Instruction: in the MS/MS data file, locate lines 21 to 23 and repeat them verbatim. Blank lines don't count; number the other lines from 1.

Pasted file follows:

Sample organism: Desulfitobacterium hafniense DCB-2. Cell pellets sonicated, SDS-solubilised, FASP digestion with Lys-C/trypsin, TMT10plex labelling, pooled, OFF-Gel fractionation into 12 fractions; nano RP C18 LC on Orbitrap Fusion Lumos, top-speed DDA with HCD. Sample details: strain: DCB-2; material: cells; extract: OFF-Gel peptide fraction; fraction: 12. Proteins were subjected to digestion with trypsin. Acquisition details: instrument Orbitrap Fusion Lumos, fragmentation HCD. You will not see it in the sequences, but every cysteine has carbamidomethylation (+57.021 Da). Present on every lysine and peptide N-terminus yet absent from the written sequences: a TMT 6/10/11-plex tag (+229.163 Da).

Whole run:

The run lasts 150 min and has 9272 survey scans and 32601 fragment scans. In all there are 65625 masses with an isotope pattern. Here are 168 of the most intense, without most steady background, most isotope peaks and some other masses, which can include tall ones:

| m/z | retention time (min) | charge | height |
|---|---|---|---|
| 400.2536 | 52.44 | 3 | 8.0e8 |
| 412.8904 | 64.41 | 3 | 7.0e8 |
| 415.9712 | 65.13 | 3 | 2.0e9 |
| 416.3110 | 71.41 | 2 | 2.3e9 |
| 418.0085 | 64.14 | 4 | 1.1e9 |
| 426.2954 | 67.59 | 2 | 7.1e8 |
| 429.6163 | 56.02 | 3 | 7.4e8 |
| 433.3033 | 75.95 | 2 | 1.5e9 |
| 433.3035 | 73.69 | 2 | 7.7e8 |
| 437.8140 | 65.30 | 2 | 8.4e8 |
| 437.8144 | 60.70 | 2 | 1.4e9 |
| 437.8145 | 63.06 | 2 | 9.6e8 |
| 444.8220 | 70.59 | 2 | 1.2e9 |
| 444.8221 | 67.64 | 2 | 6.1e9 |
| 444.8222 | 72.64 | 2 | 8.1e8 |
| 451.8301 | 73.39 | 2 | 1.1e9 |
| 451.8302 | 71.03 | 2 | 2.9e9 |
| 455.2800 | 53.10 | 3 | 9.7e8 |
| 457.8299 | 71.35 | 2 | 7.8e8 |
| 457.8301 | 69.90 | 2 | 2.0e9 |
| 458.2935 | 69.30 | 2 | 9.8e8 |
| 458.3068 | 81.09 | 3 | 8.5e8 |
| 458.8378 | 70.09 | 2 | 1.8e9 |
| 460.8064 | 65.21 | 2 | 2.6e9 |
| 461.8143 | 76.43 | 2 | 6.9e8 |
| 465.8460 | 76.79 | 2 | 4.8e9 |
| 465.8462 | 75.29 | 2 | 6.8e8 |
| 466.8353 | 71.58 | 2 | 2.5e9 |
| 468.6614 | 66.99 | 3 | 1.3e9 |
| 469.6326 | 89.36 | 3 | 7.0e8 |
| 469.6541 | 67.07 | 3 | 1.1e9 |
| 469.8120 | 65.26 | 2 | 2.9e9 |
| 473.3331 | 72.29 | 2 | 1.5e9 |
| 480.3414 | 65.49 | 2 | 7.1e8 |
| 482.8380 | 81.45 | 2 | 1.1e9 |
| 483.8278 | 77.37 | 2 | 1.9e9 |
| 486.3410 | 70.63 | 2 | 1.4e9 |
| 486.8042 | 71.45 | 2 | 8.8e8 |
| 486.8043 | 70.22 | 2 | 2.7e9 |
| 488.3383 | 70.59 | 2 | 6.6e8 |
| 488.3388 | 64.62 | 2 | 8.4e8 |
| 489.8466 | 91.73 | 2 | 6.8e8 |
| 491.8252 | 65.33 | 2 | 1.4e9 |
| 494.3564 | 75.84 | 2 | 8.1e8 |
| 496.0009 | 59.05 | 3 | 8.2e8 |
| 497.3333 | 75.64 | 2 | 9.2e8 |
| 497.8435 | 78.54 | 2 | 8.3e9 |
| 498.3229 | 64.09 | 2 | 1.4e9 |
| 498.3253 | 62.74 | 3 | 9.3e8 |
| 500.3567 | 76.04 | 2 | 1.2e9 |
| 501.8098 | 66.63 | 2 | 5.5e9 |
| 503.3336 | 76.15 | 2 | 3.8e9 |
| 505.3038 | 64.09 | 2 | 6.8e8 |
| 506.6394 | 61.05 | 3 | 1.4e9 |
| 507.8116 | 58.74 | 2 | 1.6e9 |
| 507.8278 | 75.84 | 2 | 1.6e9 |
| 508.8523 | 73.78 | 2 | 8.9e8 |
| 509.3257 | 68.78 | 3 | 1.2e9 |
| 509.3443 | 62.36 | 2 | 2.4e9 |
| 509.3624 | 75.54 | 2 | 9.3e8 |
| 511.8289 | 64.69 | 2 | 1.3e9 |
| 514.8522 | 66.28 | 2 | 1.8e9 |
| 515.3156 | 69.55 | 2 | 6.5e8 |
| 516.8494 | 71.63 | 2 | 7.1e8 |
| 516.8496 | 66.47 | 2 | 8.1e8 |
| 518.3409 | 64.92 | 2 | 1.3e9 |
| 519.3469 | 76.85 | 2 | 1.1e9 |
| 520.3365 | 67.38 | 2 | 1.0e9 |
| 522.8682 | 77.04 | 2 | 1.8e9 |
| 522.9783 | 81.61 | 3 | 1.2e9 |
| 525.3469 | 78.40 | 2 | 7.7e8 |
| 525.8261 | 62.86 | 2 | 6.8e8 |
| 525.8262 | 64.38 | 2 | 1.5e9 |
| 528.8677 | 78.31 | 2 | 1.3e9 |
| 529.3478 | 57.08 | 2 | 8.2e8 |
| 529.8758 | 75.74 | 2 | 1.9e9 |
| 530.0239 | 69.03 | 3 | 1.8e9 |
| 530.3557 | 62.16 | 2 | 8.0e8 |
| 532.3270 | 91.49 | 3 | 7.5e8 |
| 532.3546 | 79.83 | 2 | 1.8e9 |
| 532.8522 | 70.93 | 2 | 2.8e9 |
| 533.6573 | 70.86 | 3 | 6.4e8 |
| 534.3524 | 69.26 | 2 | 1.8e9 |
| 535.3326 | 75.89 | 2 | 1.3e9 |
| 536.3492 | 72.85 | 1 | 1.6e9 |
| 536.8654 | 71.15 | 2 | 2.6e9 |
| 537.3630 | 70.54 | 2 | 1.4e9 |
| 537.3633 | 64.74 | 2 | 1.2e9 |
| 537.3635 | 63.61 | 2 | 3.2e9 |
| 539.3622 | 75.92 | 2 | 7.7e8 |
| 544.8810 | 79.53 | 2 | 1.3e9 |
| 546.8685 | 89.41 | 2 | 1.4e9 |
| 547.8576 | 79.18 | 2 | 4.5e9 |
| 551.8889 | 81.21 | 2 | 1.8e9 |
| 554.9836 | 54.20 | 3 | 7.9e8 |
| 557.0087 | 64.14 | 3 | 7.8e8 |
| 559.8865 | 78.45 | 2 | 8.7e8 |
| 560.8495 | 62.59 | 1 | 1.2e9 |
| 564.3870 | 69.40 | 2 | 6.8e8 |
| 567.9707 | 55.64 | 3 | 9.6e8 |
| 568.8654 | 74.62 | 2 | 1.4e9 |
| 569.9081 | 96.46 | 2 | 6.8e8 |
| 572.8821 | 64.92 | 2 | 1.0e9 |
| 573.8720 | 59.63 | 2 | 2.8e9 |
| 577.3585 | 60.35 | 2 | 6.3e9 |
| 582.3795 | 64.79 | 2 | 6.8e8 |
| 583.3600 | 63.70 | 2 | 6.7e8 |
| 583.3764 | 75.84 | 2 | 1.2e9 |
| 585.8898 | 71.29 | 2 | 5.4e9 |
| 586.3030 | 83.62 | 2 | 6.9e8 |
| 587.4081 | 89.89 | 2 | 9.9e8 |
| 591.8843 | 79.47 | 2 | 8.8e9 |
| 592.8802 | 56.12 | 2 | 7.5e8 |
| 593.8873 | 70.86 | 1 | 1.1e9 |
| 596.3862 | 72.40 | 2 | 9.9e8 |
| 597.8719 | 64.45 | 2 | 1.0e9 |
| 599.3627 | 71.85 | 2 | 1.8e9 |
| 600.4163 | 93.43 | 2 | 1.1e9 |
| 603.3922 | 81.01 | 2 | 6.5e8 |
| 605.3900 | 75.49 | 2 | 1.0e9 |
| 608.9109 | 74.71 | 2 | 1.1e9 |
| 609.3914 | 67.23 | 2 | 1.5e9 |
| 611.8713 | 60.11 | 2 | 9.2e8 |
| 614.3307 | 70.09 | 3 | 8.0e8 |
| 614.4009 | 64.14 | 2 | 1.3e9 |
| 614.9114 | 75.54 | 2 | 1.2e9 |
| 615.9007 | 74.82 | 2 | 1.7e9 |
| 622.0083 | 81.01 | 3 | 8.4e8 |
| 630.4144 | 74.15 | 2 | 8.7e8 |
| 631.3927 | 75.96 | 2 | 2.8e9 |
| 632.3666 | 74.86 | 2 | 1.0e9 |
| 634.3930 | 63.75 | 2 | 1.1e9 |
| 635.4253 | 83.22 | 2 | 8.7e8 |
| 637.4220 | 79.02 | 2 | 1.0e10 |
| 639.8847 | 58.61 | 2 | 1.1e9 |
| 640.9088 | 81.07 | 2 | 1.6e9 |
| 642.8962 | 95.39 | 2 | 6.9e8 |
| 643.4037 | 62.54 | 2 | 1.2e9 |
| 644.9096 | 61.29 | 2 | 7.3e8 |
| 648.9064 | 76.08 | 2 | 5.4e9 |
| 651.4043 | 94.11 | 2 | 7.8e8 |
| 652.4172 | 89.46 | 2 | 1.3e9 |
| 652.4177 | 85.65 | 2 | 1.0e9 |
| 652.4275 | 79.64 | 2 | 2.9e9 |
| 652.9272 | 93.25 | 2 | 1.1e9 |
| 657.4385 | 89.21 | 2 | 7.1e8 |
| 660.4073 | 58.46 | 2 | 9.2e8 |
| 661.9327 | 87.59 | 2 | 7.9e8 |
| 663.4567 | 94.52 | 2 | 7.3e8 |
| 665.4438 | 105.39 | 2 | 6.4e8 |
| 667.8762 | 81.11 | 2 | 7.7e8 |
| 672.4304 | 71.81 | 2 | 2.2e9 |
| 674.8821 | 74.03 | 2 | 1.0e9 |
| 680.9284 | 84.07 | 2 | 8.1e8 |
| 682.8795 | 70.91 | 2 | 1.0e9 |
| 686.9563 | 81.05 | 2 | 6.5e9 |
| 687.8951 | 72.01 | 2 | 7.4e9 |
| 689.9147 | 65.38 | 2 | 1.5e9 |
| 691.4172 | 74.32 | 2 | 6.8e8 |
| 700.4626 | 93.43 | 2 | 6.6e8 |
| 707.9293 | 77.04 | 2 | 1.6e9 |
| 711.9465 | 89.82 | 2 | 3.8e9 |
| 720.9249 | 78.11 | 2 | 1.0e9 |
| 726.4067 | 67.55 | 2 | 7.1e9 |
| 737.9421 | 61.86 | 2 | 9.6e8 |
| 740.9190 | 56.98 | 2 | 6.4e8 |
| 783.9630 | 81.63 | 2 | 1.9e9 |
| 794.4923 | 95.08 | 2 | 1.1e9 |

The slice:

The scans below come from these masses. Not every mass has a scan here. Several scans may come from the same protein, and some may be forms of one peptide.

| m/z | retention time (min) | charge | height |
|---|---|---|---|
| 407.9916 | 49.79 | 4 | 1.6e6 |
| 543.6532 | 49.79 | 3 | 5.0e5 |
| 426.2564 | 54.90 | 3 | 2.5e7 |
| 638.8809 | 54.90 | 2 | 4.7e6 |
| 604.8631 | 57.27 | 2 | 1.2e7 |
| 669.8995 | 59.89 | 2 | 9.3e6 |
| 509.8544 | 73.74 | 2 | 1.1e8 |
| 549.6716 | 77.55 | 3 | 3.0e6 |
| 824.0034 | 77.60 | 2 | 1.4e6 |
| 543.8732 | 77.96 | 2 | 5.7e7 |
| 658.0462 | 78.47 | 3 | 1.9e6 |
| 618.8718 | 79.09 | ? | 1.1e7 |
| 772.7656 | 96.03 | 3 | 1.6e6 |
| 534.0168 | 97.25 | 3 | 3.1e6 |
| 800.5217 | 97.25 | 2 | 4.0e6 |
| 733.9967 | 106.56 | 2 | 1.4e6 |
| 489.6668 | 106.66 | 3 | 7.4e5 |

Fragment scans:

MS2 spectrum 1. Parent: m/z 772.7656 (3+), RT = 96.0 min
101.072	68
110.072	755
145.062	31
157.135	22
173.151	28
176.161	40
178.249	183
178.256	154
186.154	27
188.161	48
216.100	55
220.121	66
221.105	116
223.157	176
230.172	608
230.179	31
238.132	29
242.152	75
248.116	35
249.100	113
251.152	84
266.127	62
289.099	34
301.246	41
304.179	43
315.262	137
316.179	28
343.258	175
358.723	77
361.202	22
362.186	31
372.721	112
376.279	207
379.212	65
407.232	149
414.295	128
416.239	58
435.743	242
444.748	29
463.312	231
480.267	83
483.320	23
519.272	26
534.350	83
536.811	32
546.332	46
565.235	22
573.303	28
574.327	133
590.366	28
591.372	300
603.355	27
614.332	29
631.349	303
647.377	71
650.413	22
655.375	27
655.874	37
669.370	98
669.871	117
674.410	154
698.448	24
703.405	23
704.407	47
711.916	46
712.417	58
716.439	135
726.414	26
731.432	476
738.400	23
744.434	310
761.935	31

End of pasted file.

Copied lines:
| 451.8301 | 73.39 | 2 | 1.1e9 |
| 451.8302 | 71.03 | 2 | 2.9e9 |
| 455.2800 | 53.10 | 3 | 9.7e8 |